Content in the DocumentRoot – Apache Web Server

With Apache Web Server, PHP, and MySQL installed and running, you want to do more. It’s time to change that default page that you see, and replace it with your own content. When you place files inside something called the DocumentRoot, you can do just that! You can change the directory the default DocumentRoot uses, or even create more, however, that is for another article. Please remember, this tutorial doesn’t cover how to use web technologies to design content, or basic shell skills, but how to present content using Apache.

Introduction to the DocumentRoot

A DocumentRoot is a physical folder on your computer specified with the Apache configuration files. However, today we don’t need to worry about the configuration files, but instead we want to simply change some content found in the default DocumentRoot. This means that we don’t need to change the configuration, but only files. The DocumentRoot that Apache uses by default is found in /var/www/html and will more than fit out needs.

Ownership

Open the terminal, and type the following command then press Enter:

cd /var/www/html

Before changing content, remember that the directory is by default owned by the root user. Commands that might modify the directory’s contents must, as a result, be prefixed with sudo in order to maintain functionality. Considering the fact that content is likely to be changed often, this is not very convenient. The easiest thing to do is to change both the owning user and the owning group to your username, but this means that if you implement PHP in the future that modifies files in this directory, it won’t work since PHP runs under the Apache user (www-data). So, all we need to do is change the owner to your user (<username>), and the group to www-data.

chown -R <username>:www-data .

This command recursively changes the owner of the directory, meaning that the owner is changed for every file rather than just the one specified. World Wide Web Data (www-data) is the group which Apache using meaning that the server can read and write as well. Instead of using a complete path as the target directory, a period (.) is used indicating the target is the current directory.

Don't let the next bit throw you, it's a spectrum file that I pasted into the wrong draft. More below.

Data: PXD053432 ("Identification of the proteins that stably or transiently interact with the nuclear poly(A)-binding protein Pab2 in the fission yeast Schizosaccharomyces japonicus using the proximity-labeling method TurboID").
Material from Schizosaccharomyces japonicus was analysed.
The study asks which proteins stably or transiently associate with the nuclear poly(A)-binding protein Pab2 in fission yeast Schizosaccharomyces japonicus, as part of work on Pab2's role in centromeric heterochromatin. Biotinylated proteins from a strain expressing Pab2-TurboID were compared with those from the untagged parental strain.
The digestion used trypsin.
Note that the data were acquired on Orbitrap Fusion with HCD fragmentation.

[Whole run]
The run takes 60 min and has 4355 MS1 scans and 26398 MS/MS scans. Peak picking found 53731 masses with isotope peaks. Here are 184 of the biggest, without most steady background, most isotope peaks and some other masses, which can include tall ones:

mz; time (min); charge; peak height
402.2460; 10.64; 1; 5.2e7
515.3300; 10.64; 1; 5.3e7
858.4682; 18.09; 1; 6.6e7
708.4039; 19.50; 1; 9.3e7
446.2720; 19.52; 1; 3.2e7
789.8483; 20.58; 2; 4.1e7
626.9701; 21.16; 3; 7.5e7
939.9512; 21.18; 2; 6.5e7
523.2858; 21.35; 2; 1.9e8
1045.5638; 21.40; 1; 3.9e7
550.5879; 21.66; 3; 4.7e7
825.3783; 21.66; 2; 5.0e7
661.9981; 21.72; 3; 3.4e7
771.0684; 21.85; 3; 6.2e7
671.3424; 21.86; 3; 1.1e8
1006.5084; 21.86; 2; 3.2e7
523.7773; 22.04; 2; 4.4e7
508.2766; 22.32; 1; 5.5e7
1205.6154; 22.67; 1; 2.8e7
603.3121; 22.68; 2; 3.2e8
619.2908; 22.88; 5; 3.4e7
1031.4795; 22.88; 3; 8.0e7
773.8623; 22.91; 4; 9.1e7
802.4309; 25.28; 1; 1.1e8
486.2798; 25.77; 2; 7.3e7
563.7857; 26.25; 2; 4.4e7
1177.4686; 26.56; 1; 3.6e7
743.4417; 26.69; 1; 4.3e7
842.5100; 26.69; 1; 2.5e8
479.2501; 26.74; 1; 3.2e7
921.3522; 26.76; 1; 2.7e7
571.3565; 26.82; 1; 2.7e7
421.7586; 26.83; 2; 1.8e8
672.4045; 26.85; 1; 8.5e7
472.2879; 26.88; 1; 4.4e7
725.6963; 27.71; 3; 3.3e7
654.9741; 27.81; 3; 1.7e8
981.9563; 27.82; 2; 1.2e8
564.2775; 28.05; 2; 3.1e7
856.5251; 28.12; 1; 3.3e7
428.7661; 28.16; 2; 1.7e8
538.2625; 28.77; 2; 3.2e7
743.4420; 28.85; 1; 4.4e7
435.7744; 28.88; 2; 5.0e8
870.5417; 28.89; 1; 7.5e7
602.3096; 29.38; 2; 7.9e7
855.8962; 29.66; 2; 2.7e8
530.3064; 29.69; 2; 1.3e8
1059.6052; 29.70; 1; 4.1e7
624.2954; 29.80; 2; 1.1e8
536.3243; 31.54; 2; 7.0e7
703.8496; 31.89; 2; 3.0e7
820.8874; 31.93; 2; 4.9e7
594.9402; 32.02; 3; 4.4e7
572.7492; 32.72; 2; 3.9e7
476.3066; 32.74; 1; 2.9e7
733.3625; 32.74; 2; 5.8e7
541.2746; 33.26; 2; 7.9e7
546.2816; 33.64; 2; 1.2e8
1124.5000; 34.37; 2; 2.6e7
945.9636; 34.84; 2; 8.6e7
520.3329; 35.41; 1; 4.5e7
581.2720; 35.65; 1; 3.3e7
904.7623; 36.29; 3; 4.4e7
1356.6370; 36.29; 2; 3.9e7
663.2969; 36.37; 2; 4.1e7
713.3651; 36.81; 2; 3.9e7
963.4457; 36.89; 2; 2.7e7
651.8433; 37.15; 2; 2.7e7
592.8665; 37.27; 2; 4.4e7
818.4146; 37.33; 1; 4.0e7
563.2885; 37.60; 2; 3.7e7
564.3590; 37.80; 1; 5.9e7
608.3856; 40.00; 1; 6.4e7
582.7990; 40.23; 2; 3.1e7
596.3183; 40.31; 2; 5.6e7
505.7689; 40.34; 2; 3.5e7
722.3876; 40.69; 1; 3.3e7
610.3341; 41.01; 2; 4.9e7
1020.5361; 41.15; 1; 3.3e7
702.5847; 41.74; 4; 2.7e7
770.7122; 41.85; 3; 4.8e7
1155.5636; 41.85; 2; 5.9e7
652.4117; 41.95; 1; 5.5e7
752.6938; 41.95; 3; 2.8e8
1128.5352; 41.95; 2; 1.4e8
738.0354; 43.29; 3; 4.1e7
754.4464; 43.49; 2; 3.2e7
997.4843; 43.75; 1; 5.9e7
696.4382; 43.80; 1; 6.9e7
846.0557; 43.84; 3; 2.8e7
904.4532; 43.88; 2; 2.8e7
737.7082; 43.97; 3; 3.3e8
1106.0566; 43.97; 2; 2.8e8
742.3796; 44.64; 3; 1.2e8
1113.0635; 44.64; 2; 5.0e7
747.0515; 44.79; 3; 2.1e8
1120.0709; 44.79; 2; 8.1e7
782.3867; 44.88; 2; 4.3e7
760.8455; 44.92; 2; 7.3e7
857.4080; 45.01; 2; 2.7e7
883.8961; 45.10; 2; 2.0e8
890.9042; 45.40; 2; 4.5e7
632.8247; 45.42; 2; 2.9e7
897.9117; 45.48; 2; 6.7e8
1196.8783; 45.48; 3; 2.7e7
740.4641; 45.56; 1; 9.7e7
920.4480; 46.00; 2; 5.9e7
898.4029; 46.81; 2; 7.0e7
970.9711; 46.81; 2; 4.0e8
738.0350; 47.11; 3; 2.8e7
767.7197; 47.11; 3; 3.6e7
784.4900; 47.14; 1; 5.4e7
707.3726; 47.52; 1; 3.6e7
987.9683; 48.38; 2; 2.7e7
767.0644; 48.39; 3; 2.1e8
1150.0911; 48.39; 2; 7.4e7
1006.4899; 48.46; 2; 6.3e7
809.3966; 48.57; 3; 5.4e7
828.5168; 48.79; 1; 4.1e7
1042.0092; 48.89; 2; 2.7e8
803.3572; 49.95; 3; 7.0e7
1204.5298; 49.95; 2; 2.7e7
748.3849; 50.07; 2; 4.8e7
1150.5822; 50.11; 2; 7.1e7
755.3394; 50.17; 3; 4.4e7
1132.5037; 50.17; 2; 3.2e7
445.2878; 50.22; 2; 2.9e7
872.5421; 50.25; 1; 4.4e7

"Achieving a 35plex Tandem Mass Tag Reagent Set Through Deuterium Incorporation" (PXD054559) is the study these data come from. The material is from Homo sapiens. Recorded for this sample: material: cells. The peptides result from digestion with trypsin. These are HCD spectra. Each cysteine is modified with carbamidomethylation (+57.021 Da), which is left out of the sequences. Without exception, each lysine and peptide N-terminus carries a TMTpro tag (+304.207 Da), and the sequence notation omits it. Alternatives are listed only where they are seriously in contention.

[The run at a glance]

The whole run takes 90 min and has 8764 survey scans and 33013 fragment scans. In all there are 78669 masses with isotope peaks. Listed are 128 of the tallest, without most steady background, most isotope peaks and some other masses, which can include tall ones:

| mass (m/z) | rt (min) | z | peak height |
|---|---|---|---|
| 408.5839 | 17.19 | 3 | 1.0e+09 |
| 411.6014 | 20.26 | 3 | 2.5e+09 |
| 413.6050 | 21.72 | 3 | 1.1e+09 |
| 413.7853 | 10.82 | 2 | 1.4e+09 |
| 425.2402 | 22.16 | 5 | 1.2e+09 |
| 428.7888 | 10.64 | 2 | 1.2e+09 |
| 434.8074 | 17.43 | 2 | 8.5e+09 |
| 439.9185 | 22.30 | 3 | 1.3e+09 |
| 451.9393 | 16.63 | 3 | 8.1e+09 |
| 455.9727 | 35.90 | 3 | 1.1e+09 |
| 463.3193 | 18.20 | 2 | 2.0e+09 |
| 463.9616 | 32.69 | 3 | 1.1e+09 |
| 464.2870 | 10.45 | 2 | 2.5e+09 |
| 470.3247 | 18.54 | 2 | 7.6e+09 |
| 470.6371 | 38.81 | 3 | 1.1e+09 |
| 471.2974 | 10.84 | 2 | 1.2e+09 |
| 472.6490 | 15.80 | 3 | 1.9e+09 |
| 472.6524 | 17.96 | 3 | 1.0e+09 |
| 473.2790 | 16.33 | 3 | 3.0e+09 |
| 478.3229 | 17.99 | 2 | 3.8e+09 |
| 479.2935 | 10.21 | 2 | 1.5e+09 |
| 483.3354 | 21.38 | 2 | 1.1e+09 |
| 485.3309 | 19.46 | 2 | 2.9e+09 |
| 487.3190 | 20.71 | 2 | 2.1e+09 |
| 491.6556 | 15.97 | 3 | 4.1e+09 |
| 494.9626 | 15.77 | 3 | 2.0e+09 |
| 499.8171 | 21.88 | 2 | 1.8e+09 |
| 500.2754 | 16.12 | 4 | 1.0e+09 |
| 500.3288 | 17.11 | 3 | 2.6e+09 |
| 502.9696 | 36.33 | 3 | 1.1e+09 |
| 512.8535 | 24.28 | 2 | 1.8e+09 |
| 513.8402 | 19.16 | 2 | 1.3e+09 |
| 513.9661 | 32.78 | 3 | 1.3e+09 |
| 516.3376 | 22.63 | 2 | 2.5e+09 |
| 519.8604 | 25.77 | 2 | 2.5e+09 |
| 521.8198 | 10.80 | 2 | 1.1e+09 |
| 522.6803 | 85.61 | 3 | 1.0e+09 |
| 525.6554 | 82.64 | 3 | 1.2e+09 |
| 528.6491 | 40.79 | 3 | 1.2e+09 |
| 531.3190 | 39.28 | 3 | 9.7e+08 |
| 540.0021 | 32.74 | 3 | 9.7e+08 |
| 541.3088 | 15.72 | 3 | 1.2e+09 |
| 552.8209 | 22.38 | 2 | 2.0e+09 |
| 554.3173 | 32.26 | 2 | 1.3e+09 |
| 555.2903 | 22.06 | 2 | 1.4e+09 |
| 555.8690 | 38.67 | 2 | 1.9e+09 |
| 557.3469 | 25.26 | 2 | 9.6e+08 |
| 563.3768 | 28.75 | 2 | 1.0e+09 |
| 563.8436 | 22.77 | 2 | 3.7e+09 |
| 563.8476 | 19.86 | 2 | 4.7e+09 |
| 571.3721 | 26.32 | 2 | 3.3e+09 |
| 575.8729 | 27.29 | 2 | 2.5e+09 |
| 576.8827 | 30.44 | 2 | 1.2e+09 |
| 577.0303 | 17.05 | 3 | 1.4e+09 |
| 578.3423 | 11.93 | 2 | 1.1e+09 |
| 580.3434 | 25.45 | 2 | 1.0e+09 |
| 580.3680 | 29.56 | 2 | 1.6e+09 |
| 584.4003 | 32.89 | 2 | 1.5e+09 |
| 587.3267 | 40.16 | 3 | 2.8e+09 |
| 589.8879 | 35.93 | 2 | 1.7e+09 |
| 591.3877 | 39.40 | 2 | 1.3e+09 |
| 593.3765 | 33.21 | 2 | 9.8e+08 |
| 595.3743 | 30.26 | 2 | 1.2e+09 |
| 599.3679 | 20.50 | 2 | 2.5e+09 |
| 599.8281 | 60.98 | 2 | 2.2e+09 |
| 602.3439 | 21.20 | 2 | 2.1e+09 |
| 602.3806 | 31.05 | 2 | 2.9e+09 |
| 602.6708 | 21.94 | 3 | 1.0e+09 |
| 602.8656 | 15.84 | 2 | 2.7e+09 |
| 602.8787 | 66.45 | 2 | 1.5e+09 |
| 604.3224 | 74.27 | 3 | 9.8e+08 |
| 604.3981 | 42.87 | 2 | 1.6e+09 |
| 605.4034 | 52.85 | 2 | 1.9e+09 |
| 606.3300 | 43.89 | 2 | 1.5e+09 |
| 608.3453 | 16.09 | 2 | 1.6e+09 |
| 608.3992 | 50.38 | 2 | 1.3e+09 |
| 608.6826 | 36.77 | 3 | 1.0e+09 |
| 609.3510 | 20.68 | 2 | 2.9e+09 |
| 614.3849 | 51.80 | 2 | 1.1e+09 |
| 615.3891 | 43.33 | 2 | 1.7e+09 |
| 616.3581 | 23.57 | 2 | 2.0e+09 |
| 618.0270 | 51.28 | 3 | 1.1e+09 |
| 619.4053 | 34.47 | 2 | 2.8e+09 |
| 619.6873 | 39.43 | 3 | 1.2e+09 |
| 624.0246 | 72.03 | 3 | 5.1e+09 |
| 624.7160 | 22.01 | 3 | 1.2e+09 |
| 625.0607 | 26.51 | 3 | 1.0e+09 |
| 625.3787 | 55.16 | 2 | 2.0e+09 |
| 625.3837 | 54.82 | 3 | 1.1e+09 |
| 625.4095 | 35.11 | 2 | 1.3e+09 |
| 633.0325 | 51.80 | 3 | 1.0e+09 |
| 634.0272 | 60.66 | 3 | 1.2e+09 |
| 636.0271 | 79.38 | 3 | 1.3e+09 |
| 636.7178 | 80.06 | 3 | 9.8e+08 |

Putting it to Work

Now that we have full read and write access to the directory, it’s time to make some changes. When the contents of the html directory is viewed, we can see that there is a file called index.html. The index file is what loads whenever you open the website without specifying a different file (e.g endev.xyz/ vs endev.xyz/blog/). HTML is the file extension used by default, however, if your site will be using PHP you will need to have your files end with .php.

The only thing left to do is delete the default index file or rename it using one of the commands below. Since you don’t need root privileges, you can use your favourite text editor to make further changes. Everything past this is up do you, directory structure, pages, and anything else.

Remove Index File:

rm index.html

Rename Index File:

mv index.html <name>.html

More About DocumentRoots

There is a lot more to know about the Apache DocumentRoot. You can create multiple different ones, much like you will find yourself doing when you make your website live and accessible through a custom domain name. However, this is past the scope of one article. Check back in a few days, though, to find out more about the DocumentRoot!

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